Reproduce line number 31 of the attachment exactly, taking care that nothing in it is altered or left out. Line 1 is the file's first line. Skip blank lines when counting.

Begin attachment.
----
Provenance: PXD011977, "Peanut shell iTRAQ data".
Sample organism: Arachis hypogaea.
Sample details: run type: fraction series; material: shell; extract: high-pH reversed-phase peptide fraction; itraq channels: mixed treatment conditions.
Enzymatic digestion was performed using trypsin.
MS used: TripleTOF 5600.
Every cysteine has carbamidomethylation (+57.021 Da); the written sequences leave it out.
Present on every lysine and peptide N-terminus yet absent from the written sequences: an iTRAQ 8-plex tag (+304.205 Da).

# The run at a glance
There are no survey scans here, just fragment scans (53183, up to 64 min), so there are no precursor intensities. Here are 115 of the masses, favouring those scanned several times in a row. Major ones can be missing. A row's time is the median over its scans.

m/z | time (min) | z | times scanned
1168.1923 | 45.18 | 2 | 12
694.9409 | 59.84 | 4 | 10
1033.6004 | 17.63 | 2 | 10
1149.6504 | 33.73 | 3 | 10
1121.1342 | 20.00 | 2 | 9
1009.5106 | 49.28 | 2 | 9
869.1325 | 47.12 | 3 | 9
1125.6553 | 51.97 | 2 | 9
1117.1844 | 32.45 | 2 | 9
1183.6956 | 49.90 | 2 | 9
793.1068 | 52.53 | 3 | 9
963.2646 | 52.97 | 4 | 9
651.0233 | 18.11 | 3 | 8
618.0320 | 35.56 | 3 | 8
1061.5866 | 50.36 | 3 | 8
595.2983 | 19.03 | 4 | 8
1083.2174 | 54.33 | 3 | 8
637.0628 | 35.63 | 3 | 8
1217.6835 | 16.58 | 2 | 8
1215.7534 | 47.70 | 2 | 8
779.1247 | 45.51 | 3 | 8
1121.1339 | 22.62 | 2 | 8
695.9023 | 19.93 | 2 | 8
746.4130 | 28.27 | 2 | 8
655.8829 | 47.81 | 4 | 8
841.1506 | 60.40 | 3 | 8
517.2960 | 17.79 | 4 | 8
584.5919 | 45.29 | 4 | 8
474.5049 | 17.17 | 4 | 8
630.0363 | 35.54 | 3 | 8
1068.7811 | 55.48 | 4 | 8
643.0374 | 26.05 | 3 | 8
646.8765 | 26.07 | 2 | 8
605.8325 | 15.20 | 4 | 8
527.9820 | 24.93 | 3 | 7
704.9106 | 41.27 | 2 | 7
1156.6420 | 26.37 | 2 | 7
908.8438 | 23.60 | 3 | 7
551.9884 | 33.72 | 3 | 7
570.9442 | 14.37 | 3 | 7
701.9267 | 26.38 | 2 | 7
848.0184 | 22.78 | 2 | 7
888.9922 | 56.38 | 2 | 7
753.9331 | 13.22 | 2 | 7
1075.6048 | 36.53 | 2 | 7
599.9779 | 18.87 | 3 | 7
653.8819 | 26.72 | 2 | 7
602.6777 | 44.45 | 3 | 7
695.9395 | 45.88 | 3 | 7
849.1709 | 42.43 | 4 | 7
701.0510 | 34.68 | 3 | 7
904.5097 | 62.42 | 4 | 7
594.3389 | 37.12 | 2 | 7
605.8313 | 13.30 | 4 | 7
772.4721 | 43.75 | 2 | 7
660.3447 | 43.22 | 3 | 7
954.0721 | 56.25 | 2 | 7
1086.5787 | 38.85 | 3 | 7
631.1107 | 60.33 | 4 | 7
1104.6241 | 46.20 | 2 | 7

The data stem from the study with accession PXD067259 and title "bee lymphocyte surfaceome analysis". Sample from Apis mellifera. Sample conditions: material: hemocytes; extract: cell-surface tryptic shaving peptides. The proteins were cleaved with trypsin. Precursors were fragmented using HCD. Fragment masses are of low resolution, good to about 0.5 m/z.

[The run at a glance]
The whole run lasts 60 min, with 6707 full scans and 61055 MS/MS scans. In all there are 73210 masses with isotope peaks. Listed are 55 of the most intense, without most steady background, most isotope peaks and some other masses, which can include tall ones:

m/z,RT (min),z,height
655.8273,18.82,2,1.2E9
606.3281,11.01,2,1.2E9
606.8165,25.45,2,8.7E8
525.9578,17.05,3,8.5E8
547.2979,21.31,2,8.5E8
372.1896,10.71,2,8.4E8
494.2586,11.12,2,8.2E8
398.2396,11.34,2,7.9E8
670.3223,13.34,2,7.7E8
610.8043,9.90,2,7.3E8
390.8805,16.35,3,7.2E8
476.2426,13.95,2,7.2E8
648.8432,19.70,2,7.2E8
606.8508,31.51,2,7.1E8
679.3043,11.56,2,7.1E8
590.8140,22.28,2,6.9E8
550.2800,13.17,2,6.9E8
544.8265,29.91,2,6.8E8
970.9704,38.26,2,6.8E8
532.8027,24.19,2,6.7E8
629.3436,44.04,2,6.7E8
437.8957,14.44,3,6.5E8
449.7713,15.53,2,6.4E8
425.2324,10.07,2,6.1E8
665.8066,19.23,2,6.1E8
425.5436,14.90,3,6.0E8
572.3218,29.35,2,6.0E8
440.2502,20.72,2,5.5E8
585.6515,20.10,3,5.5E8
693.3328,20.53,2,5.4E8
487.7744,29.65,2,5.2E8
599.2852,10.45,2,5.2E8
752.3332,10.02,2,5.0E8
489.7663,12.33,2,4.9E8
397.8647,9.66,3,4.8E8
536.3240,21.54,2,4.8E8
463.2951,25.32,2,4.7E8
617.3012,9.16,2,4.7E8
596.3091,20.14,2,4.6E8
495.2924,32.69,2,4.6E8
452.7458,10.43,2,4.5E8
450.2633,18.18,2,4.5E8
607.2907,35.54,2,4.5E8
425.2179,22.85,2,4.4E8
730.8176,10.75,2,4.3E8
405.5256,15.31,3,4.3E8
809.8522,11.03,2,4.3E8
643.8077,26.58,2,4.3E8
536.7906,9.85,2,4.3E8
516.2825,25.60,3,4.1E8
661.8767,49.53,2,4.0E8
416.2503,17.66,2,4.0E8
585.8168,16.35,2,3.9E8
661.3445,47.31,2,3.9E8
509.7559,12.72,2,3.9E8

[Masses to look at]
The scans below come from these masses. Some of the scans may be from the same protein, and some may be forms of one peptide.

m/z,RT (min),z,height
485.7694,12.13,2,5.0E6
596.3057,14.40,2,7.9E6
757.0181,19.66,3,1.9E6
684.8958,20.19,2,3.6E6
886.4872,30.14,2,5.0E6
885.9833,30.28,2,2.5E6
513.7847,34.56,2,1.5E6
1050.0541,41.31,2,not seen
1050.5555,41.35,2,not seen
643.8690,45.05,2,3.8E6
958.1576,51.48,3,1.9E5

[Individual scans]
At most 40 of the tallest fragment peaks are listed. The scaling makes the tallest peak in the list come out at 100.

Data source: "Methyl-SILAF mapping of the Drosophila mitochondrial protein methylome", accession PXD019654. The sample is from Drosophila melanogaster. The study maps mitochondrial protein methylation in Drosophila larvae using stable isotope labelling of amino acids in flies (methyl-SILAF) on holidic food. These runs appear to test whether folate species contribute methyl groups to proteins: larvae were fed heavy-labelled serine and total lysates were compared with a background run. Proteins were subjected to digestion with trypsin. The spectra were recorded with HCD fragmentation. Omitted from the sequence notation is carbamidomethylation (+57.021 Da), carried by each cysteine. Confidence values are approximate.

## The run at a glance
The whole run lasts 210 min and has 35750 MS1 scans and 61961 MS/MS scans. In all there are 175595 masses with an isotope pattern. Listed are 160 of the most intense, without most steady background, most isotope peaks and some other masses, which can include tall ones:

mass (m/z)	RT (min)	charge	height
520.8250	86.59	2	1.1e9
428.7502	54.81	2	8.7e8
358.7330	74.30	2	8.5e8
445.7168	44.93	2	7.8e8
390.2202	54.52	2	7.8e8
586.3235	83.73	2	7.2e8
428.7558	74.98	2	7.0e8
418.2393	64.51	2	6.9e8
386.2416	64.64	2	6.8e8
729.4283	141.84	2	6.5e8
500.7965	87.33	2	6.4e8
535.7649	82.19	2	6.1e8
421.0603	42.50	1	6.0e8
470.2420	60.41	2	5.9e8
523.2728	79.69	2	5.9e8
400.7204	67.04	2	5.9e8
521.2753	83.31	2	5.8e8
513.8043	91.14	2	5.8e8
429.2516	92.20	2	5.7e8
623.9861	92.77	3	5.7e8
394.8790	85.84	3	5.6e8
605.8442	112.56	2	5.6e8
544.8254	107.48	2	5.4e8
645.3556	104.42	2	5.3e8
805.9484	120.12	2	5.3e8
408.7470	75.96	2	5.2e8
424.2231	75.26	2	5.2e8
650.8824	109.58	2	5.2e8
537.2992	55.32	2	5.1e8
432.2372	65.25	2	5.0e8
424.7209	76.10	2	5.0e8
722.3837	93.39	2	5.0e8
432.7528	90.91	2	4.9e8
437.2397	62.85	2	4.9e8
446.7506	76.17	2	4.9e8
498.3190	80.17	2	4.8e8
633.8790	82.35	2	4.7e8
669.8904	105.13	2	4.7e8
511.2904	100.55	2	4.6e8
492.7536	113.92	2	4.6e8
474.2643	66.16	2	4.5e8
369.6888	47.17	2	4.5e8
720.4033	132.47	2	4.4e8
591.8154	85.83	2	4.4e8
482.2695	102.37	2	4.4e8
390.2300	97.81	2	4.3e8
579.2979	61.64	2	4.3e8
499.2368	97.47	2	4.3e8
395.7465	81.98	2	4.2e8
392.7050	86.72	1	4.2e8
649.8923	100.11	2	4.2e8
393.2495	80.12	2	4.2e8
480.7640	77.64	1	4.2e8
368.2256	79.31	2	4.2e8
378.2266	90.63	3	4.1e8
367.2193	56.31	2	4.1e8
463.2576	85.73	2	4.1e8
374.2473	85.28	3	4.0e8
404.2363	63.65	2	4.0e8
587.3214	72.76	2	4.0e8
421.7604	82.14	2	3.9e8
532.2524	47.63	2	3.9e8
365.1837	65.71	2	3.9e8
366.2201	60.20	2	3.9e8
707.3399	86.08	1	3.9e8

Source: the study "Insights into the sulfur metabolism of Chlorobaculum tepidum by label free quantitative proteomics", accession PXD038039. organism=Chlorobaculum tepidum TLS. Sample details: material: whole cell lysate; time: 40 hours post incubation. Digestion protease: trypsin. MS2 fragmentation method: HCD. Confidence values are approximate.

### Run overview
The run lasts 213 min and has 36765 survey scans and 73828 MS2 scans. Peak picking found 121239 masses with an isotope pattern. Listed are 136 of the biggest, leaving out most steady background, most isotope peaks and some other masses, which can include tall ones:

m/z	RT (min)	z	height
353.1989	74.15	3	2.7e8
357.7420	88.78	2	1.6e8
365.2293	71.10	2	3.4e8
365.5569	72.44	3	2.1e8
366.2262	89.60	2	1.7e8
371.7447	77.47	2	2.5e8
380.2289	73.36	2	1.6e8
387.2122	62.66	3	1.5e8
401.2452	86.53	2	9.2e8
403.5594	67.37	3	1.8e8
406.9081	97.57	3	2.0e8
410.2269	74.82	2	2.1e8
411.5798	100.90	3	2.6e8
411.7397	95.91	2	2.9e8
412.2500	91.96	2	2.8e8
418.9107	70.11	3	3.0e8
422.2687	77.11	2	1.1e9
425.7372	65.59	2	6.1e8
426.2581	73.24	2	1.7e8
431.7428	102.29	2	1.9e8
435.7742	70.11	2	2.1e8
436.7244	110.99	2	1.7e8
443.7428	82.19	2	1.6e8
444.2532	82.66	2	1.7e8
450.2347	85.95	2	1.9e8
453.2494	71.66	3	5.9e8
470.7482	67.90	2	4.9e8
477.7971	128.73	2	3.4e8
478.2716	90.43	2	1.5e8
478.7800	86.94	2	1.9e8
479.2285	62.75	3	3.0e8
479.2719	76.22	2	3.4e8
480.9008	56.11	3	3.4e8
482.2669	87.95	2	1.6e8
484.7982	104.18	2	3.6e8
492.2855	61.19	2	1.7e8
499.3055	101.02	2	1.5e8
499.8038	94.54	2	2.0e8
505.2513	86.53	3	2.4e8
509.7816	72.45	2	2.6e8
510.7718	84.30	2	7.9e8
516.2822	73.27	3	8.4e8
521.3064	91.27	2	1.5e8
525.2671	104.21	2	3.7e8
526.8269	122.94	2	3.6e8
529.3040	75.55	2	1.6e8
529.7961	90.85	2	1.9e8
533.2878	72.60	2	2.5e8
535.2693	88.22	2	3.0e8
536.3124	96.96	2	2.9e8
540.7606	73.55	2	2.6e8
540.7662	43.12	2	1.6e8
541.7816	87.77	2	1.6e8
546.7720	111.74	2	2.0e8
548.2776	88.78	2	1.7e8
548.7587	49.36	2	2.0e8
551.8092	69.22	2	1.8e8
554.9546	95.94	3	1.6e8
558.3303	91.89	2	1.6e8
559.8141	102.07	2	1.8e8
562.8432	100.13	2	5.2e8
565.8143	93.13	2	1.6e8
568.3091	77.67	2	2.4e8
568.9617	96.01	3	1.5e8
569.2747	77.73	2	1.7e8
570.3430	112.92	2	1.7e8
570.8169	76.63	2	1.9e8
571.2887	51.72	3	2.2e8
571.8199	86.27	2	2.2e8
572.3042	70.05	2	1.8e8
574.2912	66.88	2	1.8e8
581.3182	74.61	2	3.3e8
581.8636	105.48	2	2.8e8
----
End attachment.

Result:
779.1247 | 45.51 | 3 | 8